In this study, we evaluated co-expression of IL1RAP, linked to BCR-ABL+ expression, and the CD176 antigen, carried on the hematopoietic stem cell marker CD34 molecule, in CML patients. We identified PBMCs co-expressing CD34, IL1RAP, and CD176 antigens using flow cytometry, a finding that allowed for subsequent separation and targeting of such cells from normal HSCs. A bi-specific antibody (TF/RAP), was generated in order to target the IL1RAP+ and CD176+ cell population among PBMCs in patients with CML. We used a flow-cytometry assay as a cell-based assay to measure the antibody binding capability of the TF/RAP Bis-Ab to the cell surface antigens. Our TF/RAP Bis-Ab, increased targeting of the IL1RAP+ and CD176+ cell population among CML PBMCs but not corresponding normal cells, using complement-dependent cytotoxicity assay (CDC). This novel TF/RAP Bis-Ab may provide a novel strategy for the eradication of CML stem cells.

Deidentified samples of peripheral blood from healthy volunteers were obtained from Gulf Coast Regional Blood Bank (Houston, TX, USA) after signing informed consent and used as reference samples. Deidentified samples of peripheral blood mononuclear cells (PBMCs) from consented patients with CML were obtained from Oncology Research Gundersen BioBank (https://www.gundersenhealth.org/research/biobank/, La Crosse, WI, USA). While the samples were de-identified, necessary CML patient characteristics were collected (Table 1). The collection and dissemination protocols for the samples are approved by The Gundersen Human Subjects Committee/Institutional Review Board (IRB) and are in full compliance with National Cancer Institute Best Practices for Biospecimen Resources. Because the de-identified samples were received through Biobanks and not through direct intervention/interaction with a research subject, the Tulane University Human Research Protection Office was notified and this study was classified by the IRB as exempt as the study did not meet the definition of human subjects research according to US Federal policy (HHS regulations, 45 CFR part 46, subpart A, also known as the Common Rule). The study was conducted in accordance with the Declaration of Helsinki.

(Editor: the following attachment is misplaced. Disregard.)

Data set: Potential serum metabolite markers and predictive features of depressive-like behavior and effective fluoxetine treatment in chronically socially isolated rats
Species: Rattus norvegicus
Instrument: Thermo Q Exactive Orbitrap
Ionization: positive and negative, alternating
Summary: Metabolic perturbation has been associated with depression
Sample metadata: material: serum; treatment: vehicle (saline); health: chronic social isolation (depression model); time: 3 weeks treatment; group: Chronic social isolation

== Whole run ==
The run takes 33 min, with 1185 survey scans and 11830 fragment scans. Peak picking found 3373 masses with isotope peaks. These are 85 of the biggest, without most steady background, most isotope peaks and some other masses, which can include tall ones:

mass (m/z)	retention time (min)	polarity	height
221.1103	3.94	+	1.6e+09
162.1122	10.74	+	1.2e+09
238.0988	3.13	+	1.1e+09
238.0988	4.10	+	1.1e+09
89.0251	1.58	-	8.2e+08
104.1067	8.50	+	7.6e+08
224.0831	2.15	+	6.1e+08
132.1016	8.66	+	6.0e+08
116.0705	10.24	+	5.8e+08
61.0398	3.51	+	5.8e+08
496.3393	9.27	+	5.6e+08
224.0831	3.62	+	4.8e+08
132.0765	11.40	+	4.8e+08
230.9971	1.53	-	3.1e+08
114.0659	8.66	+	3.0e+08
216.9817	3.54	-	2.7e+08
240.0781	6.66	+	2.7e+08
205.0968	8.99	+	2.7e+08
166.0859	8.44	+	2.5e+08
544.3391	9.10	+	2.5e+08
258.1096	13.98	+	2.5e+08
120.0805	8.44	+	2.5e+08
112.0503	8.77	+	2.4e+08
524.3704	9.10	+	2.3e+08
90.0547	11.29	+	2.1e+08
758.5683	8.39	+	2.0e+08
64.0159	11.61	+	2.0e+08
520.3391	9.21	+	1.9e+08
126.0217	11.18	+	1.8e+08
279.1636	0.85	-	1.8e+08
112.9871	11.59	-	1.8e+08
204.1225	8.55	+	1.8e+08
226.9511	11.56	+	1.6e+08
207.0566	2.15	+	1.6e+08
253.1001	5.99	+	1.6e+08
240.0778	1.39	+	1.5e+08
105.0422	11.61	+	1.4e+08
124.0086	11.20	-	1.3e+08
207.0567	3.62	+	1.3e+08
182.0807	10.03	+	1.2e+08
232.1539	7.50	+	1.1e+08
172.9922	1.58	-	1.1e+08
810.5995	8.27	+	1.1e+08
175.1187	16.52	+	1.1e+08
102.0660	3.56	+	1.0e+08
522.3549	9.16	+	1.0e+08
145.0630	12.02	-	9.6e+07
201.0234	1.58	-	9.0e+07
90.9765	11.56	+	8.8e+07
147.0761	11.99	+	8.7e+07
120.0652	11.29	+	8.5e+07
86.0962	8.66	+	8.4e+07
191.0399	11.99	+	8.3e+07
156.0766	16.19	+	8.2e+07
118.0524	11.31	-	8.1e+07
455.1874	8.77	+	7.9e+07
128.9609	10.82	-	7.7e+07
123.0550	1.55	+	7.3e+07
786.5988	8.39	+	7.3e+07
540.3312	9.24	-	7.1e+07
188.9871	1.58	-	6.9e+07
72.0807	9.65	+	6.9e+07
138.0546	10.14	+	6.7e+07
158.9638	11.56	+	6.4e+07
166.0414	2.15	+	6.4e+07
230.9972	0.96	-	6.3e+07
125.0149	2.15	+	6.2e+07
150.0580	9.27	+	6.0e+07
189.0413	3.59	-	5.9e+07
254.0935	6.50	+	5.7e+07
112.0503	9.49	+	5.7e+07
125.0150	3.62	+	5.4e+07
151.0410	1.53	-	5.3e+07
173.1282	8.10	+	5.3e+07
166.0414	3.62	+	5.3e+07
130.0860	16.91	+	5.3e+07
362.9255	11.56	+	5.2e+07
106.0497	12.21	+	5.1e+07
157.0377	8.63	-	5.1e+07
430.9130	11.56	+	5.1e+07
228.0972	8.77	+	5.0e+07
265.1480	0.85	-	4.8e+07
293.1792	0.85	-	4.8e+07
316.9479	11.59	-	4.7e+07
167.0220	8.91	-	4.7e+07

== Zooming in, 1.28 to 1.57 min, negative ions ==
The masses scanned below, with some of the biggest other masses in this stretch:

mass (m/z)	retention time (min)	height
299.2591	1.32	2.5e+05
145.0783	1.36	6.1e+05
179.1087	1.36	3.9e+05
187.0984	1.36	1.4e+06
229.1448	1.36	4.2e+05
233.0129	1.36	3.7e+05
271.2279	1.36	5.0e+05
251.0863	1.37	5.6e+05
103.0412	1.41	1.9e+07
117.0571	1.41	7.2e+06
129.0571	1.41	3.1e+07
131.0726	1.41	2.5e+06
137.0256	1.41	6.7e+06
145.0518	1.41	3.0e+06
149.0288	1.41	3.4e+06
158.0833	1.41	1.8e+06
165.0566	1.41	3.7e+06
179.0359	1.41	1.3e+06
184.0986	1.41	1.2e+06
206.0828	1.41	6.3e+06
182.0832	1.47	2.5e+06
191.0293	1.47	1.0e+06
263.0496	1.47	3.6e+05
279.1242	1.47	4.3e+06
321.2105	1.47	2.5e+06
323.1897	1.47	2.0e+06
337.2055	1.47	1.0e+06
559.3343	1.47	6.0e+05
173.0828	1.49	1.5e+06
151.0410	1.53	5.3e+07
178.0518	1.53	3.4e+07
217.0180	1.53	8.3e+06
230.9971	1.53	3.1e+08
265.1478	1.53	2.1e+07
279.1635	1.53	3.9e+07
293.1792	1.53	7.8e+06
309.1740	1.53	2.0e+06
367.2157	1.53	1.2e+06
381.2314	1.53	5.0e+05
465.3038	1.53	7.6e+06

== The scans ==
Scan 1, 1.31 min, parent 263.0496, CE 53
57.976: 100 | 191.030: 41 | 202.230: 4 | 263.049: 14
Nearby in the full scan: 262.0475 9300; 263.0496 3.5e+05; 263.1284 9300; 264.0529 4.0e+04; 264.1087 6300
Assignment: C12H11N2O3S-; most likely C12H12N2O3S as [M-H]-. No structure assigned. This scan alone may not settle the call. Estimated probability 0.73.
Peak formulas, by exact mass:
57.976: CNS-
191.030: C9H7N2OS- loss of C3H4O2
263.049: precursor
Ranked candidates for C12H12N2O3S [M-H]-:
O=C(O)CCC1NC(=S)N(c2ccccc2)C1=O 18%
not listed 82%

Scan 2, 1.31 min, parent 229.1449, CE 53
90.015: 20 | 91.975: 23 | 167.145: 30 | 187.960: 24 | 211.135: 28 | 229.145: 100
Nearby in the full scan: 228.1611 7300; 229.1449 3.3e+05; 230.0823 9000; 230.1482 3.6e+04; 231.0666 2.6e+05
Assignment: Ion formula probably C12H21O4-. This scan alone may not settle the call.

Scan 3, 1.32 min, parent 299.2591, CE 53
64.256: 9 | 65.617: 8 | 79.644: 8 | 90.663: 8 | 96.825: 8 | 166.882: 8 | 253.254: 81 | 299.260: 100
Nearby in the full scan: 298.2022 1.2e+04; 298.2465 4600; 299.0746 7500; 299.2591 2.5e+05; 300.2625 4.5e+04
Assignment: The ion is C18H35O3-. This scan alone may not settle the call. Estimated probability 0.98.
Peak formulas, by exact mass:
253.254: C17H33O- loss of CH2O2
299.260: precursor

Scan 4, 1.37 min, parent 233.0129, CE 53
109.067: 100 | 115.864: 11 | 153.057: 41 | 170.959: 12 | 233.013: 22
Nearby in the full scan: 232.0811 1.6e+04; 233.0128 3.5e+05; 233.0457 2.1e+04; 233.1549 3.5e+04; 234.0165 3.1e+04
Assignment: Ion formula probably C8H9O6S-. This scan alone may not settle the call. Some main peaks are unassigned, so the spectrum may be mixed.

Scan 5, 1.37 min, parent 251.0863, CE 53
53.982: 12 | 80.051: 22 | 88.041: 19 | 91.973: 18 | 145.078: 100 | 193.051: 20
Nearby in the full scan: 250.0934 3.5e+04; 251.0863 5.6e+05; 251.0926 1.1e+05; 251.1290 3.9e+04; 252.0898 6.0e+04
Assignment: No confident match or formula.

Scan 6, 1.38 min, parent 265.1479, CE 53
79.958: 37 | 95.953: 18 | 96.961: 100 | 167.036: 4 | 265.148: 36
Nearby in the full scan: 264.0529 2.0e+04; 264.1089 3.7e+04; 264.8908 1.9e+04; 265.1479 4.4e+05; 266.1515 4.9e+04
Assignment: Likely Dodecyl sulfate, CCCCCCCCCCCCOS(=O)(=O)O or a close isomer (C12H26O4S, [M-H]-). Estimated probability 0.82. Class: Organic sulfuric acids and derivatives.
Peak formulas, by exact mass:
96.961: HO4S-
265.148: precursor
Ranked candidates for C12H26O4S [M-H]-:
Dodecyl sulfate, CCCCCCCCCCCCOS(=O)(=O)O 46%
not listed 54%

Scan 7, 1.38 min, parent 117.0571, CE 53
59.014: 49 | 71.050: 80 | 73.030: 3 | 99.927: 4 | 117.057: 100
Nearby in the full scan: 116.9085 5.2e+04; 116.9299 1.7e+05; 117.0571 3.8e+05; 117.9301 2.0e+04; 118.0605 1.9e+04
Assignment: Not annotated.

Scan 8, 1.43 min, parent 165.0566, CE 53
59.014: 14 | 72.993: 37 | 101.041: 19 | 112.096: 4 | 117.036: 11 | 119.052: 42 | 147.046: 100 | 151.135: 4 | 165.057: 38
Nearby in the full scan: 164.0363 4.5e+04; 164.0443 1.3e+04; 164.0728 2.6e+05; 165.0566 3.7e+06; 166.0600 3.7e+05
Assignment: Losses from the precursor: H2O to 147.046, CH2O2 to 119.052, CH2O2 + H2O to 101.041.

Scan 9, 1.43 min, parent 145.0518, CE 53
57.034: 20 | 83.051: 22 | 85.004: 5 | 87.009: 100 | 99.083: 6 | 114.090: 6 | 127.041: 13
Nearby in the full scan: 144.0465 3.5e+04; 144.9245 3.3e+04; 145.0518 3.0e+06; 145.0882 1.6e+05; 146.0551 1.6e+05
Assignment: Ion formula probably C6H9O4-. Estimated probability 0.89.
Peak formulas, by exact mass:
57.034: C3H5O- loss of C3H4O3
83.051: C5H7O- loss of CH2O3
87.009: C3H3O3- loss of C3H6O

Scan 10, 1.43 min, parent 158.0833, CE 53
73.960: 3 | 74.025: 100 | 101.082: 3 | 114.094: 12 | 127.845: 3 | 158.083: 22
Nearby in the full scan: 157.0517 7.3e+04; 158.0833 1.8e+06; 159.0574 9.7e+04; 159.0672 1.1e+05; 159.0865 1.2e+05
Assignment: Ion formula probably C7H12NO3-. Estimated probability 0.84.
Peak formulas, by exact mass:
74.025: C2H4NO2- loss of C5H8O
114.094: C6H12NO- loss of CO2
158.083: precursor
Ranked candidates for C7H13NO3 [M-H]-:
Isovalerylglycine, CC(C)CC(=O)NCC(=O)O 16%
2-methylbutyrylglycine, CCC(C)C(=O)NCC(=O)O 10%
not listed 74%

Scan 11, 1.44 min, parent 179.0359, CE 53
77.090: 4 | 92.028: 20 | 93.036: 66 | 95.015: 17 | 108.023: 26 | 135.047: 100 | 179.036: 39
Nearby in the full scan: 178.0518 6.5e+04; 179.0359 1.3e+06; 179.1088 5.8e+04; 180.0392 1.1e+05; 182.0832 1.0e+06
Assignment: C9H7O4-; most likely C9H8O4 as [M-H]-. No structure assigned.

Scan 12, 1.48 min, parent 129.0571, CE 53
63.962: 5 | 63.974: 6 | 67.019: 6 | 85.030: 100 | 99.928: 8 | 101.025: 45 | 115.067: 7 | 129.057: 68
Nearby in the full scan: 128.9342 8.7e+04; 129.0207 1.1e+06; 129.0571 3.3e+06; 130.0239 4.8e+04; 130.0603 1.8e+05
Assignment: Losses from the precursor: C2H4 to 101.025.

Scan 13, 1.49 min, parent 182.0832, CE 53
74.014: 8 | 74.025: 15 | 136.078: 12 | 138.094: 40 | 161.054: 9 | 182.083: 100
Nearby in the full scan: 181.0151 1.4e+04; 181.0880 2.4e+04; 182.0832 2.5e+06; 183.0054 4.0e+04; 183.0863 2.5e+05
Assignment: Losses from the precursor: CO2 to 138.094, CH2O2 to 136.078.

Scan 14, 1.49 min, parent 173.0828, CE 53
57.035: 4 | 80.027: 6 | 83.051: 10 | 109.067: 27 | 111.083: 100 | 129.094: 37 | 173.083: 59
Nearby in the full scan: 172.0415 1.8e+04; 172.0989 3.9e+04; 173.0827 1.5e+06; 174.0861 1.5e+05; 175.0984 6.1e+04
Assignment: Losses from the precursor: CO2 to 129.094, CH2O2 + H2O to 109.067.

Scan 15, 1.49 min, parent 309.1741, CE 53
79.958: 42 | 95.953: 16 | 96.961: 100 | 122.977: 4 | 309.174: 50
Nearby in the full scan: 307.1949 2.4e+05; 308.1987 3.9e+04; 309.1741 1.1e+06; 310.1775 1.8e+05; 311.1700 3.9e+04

Table 1 CML Patients Characteristics